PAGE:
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The Great Rock Island Streetcar Robbery

This is Roald Tweet on Rock Island.

It was not anything so romantic as a railroad train loaded with wealthy passengers, but, then, the three boys who robbed the Stephens Park streetcar in Rock Island on the evening of January 6th, 1921, were not the Jesse James gang, either.

The streetcar was nearing the end of the line on its last run at 10:30 in the evening. Just as Conductor Charlie Fraser yelled "End of the line, everybody out," three young boys in black hoods boarded the car and demanded money from the five men and two women. Motorman Gust Engels emptied his pockets of his entire sixty cents. Conductor Fraser handed over the proceeds belonging to the Tri-City Railway Company: $46. One of the robbers went through the pockets of the three male passengers but found that two had nothing to contribute.

By now, however, the robbers had begun to get on the nerves of another passenger, Miss Carol Tilbery, bookkeeper for the New York Store in Moline. "You ought to be ashamed of yourselves," she shouted. The guns dropped an inch or two. "You birds ought to be ashamed of yourselves," she repeated. "Young boys like you doing anything like this. The very idea."

At that moment, Miss Tilbery became inspired, and fired off the ultimate salvo: "It would certainly be nice if your mothers could see you now."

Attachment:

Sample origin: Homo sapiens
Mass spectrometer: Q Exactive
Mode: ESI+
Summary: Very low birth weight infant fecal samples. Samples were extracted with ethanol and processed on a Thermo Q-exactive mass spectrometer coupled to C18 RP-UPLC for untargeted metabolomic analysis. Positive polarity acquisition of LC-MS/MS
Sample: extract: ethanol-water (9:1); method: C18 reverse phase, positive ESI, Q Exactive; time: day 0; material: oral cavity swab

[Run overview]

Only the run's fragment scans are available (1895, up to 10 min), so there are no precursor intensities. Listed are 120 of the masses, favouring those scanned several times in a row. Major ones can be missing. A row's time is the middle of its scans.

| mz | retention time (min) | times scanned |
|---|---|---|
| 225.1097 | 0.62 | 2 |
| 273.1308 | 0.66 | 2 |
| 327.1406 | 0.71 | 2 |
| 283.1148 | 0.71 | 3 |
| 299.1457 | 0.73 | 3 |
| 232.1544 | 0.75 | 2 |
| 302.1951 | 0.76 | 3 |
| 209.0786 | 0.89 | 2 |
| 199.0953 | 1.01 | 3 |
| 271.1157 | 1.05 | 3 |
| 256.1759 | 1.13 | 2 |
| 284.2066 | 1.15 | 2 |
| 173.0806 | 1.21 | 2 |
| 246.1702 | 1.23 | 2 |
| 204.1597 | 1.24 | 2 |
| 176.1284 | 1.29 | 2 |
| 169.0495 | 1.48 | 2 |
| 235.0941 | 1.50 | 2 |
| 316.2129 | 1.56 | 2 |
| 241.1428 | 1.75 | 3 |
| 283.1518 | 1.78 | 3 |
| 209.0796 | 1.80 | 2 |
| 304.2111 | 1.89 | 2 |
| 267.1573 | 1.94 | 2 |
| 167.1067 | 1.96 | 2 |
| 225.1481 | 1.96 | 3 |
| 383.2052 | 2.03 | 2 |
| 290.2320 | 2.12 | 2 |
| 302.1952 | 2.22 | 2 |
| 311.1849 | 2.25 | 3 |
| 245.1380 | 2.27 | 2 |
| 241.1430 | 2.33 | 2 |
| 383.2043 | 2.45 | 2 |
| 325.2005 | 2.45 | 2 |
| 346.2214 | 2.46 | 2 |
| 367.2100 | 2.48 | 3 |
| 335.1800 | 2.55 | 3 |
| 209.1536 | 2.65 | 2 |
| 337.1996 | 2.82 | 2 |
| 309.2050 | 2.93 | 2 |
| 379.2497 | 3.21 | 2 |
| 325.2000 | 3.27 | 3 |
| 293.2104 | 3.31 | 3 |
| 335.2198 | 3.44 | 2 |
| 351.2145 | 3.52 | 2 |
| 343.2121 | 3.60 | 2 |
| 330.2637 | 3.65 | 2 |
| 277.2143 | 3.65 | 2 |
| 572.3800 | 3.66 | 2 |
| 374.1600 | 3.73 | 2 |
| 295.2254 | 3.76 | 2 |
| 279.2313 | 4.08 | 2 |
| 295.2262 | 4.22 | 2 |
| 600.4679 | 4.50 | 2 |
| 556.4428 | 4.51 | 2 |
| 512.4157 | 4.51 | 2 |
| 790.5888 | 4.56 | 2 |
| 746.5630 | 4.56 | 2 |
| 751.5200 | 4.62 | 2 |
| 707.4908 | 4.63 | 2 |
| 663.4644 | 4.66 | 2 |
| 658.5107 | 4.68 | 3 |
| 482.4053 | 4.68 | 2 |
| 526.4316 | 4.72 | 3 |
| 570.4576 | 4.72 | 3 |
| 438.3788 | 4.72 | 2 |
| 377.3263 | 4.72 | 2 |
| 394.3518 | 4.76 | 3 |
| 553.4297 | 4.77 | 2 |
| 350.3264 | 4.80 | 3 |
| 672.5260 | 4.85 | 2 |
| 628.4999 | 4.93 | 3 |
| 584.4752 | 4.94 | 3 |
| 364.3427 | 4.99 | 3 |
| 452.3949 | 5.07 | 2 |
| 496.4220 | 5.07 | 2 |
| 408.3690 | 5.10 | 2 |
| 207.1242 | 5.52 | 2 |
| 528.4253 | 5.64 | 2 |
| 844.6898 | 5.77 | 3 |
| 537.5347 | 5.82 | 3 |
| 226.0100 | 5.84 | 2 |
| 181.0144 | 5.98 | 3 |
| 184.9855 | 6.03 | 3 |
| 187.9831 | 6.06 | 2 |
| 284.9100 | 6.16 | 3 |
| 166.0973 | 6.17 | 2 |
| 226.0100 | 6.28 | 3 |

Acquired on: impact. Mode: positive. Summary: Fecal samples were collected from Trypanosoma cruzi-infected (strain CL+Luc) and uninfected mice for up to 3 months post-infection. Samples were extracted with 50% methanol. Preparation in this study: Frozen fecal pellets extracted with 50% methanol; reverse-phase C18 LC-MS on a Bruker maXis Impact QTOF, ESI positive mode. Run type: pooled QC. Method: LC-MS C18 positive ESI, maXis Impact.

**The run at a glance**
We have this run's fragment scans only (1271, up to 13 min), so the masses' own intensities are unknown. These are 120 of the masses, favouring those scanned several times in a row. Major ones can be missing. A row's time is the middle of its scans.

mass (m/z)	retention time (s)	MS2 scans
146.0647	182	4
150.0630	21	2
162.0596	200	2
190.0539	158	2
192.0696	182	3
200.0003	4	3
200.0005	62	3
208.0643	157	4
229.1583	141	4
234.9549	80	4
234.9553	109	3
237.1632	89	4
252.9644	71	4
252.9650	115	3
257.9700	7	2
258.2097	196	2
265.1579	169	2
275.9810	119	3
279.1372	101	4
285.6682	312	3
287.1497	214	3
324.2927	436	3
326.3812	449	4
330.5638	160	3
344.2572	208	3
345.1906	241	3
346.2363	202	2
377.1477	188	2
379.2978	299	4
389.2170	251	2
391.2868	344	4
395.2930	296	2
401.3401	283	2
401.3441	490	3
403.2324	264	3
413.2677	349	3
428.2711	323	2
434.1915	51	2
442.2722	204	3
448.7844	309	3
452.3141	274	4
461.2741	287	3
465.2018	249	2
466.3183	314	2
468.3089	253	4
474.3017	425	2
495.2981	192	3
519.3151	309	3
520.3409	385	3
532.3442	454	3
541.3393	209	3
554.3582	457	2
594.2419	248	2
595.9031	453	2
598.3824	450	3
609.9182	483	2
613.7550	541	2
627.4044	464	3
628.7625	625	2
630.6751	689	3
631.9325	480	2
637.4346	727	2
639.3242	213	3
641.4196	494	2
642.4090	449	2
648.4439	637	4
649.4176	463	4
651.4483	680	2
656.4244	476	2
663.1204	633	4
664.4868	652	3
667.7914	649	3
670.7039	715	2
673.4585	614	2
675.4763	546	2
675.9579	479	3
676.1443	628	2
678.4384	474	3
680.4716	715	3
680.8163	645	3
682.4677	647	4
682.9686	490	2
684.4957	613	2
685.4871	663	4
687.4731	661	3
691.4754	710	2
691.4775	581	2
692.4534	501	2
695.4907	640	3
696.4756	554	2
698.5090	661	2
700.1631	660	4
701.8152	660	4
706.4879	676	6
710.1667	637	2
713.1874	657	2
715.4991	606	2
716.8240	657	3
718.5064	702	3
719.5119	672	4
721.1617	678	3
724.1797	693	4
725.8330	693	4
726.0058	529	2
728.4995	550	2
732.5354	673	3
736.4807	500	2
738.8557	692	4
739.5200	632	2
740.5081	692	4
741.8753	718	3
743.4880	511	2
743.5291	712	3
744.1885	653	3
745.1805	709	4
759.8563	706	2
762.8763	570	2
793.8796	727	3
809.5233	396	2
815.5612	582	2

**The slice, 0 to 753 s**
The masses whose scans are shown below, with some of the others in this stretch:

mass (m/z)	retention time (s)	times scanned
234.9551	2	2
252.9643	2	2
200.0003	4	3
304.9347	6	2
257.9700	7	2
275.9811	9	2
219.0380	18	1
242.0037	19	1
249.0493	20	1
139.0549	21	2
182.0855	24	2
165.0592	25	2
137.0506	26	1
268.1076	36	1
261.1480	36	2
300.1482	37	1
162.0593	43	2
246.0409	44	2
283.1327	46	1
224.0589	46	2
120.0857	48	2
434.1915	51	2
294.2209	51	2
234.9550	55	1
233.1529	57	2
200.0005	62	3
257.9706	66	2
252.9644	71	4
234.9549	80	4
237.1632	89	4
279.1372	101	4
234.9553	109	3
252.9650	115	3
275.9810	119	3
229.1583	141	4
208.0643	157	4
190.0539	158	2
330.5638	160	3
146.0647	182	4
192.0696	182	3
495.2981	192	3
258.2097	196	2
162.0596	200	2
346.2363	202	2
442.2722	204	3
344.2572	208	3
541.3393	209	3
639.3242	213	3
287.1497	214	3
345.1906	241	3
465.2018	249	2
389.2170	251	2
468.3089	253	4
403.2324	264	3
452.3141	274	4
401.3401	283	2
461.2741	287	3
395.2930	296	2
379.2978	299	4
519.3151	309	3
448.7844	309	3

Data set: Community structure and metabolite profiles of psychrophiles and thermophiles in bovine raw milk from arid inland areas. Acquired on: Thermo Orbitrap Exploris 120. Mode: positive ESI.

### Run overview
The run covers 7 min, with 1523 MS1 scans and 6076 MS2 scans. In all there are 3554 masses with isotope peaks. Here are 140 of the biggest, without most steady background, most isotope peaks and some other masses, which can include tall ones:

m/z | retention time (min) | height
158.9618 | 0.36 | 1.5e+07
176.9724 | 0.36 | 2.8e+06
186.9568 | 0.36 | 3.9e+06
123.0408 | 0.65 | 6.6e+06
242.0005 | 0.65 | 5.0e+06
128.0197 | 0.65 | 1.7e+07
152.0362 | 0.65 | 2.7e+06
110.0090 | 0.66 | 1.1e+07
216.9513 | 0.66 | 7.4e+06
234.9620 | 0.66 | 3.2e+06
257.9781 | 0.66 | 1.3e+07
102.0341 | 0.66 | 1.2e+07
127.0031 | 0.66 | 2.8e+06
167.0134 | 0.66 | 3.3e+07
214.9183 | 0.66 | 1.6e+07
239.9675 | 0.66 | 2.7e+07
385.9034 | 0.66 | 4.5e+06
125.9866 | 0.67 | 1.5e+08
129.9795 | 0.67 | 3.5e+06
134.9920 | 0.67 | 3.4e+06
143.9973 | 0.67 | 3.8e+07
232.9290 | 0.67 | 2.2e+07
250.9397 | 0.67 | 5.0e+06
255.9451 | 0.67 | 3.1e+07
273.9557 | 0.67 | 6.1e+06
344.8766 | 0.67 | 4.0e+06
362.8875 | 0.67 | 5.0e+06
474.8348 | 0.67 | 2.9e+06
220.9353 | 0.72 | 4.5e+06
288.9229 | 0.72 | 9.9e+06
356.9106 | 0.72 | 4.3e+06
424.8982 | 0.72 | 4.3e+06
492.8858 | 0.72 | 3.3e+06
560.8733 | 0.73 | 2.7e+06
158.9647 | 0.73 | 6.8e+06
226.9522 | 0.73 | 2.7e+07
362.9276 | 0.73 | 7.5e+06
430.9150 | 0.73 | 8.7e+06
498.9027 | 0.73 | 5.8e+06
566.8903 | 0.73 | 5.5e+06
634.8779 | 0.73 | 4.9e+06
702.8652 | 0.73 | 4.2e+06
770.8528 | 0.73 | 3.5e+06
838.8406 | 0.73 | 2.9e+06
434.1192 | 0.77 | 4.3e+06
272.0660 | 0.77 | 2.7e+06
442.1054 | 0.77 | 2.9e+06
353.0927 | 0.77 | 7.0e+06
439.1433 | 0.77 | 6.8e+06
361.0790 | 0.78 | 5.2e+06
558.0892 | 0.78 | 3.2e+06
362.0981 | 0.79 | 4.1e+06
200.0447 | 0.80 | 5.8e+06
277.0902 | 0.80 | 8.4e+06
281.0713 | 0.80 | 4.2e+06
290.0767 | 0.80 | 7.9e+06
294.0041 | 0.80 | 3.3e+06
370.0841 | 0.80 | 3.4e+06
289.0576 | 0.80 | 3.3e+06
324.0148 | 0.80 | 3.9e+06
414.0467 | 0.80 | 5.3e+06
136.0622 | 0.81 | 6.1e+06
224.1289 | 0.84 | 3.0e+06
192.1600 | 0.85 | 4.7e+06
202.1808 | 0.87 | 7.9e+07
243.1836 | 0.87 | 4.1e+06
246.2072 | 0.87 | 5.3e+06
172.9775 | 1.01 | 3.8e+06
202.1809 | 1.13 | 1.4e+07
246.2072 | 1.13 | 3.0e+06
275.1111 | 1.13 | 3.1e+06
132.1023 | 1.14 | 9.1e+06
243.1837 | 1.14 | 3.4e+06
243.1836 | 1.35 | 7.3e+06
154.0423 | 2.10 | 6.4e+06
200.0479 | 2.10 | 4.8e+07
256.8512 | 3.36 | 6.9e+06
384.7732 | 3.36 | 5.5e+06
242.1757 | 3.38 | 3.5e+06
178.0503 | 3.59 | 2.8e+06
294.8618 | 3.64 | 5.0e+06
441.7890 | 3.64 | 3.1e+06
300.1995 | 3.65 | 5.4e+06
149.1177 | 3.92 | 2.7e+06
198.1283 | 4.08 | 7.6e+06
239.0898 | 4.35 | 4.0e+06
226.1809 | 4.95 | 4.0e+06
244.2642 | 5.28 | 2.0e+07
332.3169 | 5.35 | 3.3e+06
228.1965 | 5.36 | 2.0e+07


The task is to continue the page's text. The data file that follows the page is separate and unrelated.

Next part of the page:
The robbers could take no more. The jumped off the streetcar and into the automobile of a waiting accomplice and sped off. When the police arrived, the robbery was over.

Not everyone was happy, however. The streetcar passengers were incensed when the conductor attempted to collect the usual fifteen cents fee, and the males on board were chagrined at having been upstaged by a woman—especially one from Moline.

As for Moline, that city was not happy with Miss Tilbery, either. What was she doing out after nine o'clock at night, they wondered. As the newspaper account put it: "Any self-respecting Moline woman would not be out at that ungodly hour unless on special business, would she?

Rock Island Lines with Roald Tweet is underwritten by the Scott County Regional Authority, with additional funding from the Illinois Arts Council and Augustana College, Rock Island.

Beginning 1995, historian and folklorist Dr. Roald Tweet spun his stories of the Mississippi Valley to a devoted audience on WVIK. Dr. Tweet published three books as well as numerous literary articles and recorded segments of "Rock Island Lines." His inspiration was that "kidney-shaped limestone island plunked down in the middle of the Mississippi River," a logical site for a storyteller like Dr. Tweet.